• 3.  The new juvenile code also authorizescommunity-based services:◦ Any court may order the establishment of acommunity based risk reduction program, withinthe geographical jurisdiction of the court, for thepurpose of utilizing available community resourcesin assessment and intervention in cases ofdelinquency, dependency, or children in need ofservices so long as the court determines thatsufficient funds are available for such programs.Subject to the procedures, requirements, andsupervision established in the order creating suchprogram, any individual and any public or privateagency or entity may participate in the program. O.C.G.A. § 15-11-38 (2013).
  • 4.  ‗Evidence based programs or practicesmeans programs, practices, procedures, andpolicies that scientific research demonstratesa likelihood to prevent or reduce juveniledelinquency or recidivism.◦ O.C.G.A. § 49-4A-1 (2013). Evidence based services can:◦ Result in reduced recidivism, improved schoolperformance, higher participant retentionrates, and increased provider and systemaccountability.◦ Ensure effective outcomes for youth.◦ Promote efficient use of funds.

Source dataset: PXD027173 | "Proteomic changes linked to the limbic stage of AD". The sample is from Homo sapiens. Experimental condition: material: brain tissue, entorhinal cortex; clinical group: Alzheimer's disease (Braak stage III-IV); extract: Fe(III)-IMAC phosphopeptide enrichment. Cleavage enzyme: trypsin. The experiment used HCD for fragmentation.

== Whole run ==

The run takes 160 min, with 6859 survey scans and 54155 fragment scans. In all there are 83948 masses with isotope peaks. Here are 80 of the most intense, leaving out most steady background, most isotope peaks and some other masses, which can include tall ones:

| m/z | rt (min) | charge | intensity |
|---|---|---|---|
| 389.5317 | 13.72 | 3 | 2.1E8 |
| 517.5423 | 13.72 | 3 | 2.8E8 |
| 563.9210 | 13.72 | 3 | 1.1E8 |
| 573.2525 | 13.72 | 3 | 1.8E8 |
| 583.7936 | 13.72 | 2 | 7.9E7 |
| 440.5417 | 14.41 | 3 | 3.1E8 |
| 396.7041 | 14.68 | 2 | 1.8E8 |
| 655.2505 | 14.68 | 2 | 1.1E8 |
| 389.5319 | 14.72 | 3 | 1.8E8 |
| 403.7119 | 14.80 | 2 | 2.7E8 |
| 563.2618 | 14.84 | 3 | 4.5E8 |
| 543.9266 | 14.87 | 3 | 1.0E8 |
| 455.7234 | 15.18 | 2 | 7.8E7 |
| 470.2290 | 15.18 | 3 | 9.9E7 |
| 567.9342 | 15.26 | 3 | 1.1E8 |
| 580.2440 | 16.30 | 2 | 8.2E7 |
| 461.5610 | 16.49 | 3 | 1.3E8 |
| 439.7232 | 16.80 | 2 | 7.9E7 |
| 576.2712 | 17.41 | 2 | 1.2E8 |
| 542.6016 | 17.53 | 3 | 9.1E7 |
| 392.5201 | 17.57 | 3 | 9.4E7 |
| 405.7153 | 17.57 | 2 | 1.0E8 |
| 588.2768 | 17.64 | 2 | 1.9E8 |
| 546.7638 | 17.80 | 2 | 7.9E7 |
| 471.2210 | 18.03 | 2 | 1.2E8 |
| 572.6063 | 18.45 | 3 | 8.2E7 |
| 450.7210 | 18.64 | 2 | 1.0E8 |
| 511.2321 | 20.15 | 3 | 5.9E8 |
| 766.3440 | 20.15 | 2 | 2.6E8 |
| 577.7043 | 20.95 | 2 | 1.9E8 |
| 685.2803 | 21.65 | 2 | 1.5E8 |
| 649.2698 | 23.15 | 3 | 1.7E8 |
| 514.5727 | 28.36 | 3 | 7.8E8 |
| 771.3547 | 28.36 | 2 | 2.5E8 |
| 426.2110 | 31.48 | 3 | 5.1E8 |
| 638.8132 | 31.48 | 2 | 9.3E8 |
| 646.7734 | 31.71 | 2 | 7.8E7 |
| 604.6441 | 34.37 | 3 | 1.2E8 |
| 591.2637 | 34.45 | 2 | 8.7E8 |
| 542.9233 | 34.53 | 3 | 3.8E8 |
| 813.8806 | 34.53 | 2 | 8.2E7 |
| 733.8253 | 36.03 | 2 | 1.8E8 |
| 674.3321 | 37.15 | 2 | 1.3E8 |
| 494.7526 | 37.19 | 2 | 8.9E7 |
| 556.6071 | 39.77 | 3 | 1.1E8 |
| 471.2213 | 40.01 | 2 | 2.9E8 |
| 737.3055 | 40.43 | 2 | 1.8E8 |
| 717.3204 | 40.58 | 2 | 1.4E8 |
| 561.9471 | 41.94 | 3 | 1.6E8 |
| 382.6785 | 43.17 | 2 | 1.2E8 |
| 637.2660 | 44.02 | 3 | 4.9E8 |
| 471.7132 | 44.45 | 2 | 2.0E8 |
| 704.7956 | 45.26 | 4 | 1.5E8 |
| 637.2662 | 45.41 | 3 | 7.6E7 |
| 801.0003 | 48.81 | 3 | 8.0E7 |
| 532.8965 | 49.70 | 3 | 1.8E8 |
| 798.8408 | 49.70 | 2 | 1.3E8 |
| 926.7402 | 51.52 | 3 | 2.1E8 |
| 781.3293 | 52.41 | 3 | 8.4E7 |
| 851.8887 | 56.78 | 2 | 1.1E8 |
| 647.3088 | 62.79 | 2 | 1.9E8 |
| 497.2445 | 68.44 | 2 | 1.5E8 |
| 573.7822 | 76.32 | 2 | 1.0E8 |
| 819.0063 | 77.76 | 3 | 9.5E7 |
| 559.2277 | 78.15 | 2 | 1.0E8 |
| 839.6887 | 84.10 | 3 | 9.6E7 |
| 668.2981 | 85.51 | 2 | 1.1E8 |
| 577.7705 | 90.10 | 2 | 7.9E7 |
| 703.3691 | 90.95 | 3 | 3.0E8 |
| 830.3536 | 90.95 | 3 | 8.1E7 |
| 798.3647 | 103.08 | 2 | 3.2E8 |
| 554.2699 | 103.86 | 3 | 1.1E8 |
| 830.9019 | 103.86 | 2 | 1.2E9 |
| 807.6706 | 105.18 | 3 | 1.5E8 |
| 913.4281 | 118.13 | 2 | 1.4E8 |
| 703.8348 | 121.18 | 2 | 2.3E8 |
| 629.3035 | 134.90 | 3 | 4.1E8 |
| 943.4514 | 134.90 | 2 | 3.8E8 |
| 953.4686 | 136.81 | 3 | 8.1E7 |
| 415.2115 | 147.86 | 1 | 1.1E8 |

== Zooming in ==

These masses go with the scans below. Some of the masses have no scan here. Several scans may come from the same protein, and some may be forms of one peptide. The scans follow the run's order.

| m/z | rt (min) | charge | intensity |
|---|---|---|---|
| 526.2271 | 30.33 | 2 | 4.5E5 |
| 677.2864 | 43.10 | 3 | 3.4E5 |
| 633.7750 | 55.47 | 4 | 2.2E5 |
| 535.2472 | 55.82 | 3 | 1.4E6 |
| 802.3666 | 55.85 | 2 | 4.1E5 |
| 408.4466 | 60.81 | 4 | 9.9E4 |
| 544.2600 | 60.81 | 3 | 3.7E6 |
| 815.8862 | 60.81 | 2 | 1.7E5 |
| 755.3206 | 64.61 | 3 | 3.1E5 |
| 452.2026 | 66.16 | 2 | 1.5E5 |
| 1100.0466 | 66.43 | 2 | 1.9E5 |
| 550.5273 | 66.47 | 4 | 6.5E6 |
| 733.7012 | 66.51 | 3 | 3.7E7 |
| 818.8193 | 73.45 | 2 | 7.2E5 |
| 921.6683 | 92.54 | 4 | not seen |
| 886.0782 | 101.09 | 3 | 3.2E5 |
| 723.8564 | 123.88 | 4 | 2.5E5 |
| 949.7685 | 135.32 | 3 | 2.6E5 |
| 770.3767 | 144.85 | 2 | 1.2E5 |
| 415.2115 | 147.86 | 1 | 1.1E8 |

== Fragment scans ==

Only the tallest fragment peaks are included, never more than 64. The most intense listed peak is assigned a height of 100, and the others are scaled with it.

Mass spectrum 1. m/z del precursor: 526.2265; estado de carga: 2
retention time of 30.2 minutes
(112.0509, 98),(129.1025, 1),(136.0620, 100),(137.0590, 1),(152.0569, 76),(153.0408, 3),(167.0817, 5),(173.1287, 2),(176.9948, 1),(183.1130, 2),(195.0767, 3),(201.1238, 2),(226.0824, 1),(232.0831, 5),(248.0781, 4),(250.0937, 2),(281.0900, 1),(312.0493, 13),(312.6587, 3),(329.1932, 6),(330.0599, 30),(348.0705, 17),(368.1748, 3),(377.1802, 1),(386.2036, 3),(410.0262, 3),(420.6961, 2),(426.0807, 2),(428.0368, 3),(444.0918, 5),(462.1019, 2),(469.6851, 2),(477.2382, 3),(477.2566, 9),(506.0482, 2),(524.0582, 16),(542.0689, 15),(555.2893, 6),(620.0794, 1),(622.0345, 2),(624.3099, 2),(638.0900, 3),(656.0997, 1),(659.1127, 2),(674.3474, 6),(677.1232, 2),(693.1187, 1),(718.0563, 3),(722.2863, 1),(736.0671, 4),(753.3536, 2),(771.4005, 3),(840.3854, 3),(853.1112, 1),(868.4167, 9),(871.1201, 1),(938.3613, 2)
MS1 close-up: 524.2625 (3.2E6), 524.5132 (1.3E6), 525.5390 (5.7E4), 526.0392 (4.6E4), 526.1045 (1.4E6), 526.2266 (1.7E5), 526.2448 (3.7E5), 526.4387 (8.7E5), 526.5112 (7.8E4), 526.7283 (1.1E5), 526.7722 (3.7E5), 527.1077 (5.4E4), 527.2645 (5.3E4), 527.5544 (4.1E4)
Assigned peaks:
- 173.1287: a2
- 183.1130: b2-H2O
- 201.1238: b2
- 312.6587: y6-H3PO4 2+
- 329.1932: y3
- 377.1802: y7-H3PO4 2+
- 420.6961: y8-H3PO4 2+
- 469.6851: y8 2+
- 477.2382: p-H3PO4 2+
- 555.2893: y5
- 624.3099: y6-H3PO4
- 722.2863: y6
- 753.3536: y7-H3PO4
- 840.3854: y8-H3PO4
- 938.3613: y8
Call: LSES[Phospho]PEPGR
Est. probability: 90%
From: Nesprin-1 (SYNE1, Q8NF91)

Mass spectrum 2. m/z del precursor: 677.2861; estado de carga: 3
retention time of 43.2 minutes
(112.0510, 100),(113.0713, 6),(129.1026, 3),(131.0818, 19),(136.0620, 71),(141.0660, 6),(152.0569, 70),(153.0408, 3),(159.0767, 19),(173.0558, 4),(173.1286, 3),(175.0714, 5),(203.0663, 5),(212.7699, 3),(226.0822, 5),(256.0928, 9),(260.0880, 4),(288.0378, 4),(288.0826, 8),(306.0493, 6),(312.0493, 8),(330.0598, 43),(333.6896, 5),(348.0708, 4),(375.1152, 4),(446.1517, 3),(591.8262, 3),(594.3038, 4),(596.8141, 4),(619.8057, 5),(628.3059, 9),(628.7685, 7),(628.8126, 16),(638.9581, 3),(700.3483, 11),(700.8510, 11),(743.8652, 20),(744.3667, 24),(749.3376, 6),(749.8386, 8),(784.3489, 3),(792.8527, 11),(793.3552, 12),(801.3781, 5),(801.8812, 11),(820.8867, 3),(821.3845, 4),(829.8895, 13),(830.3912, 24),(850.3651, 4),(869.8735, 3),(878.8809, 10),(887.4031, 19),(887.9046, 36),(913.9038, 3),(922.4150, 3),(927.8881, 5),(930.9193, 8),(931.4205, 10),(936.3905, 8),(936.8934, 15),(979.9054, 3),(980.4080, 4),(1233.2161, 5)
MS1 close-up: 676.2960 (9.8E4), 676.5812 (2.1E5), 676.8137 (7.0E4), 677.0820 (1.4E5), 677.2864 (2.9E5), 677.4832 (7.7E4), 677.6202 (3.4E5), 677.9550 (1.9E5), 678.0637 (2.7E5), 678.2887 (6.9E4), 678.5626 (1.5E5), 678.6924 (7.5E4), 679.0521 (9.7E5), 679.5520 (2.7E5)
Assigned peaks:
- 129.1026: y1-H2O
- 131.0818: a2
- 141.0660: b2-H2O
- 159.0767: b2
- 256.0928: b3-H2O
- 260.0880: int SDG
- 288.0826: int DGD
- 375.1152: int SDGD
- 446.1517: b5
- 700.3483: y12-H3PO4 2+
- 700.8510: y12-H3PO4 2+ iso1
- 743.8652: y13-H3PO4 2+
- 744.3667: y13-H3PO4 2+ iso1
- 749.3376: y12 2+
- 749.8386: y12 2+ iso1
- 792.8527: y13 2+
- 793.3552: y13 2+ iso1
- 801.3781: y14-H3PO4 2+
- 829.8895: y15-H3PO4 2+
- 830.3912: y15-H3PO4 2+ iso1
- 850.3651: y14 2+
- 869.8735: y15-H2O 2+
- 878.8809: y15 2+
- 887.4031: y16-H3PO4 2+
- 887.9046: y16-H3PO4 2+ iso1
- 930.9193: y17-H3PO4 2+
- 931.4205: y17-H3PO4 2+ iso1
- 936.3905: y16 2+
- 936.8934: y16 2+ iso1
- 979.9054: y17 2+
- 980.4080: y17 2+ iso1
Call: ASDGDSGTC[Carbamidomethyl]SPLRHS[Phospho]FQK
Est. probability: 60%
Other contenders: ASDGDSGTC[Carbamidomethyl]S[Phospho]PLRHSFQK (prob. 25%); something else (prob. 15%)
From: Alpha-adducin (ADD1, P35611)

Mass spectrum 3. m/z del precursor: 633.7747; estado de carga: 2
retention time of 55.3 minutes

• 5.  The new juvenile code requires the Board ofJuvenile Justice to:◦ Adopt rules and regulations… to ensure thatevidence based programs or practices… guidedecisions related to placing a committed child in afacility or into the community, preparing a childsrelease into the community, and managing childrenprobationers in the community; and Require thedepartment to collect and analyze data andperformance outcomes… O.C.G.A. § 49-4A-2 (2013).
  • 6.  It also requires that Department of JuvenileJustice:◦ Services shall be based on evidence basedprograms or practices and be community centeredand responsive to local needs with state and localand public and private entities forming cooperativepartnerships that enhance informal supportsystems for families… O.C.G.A. § 49-4A-3 (2013).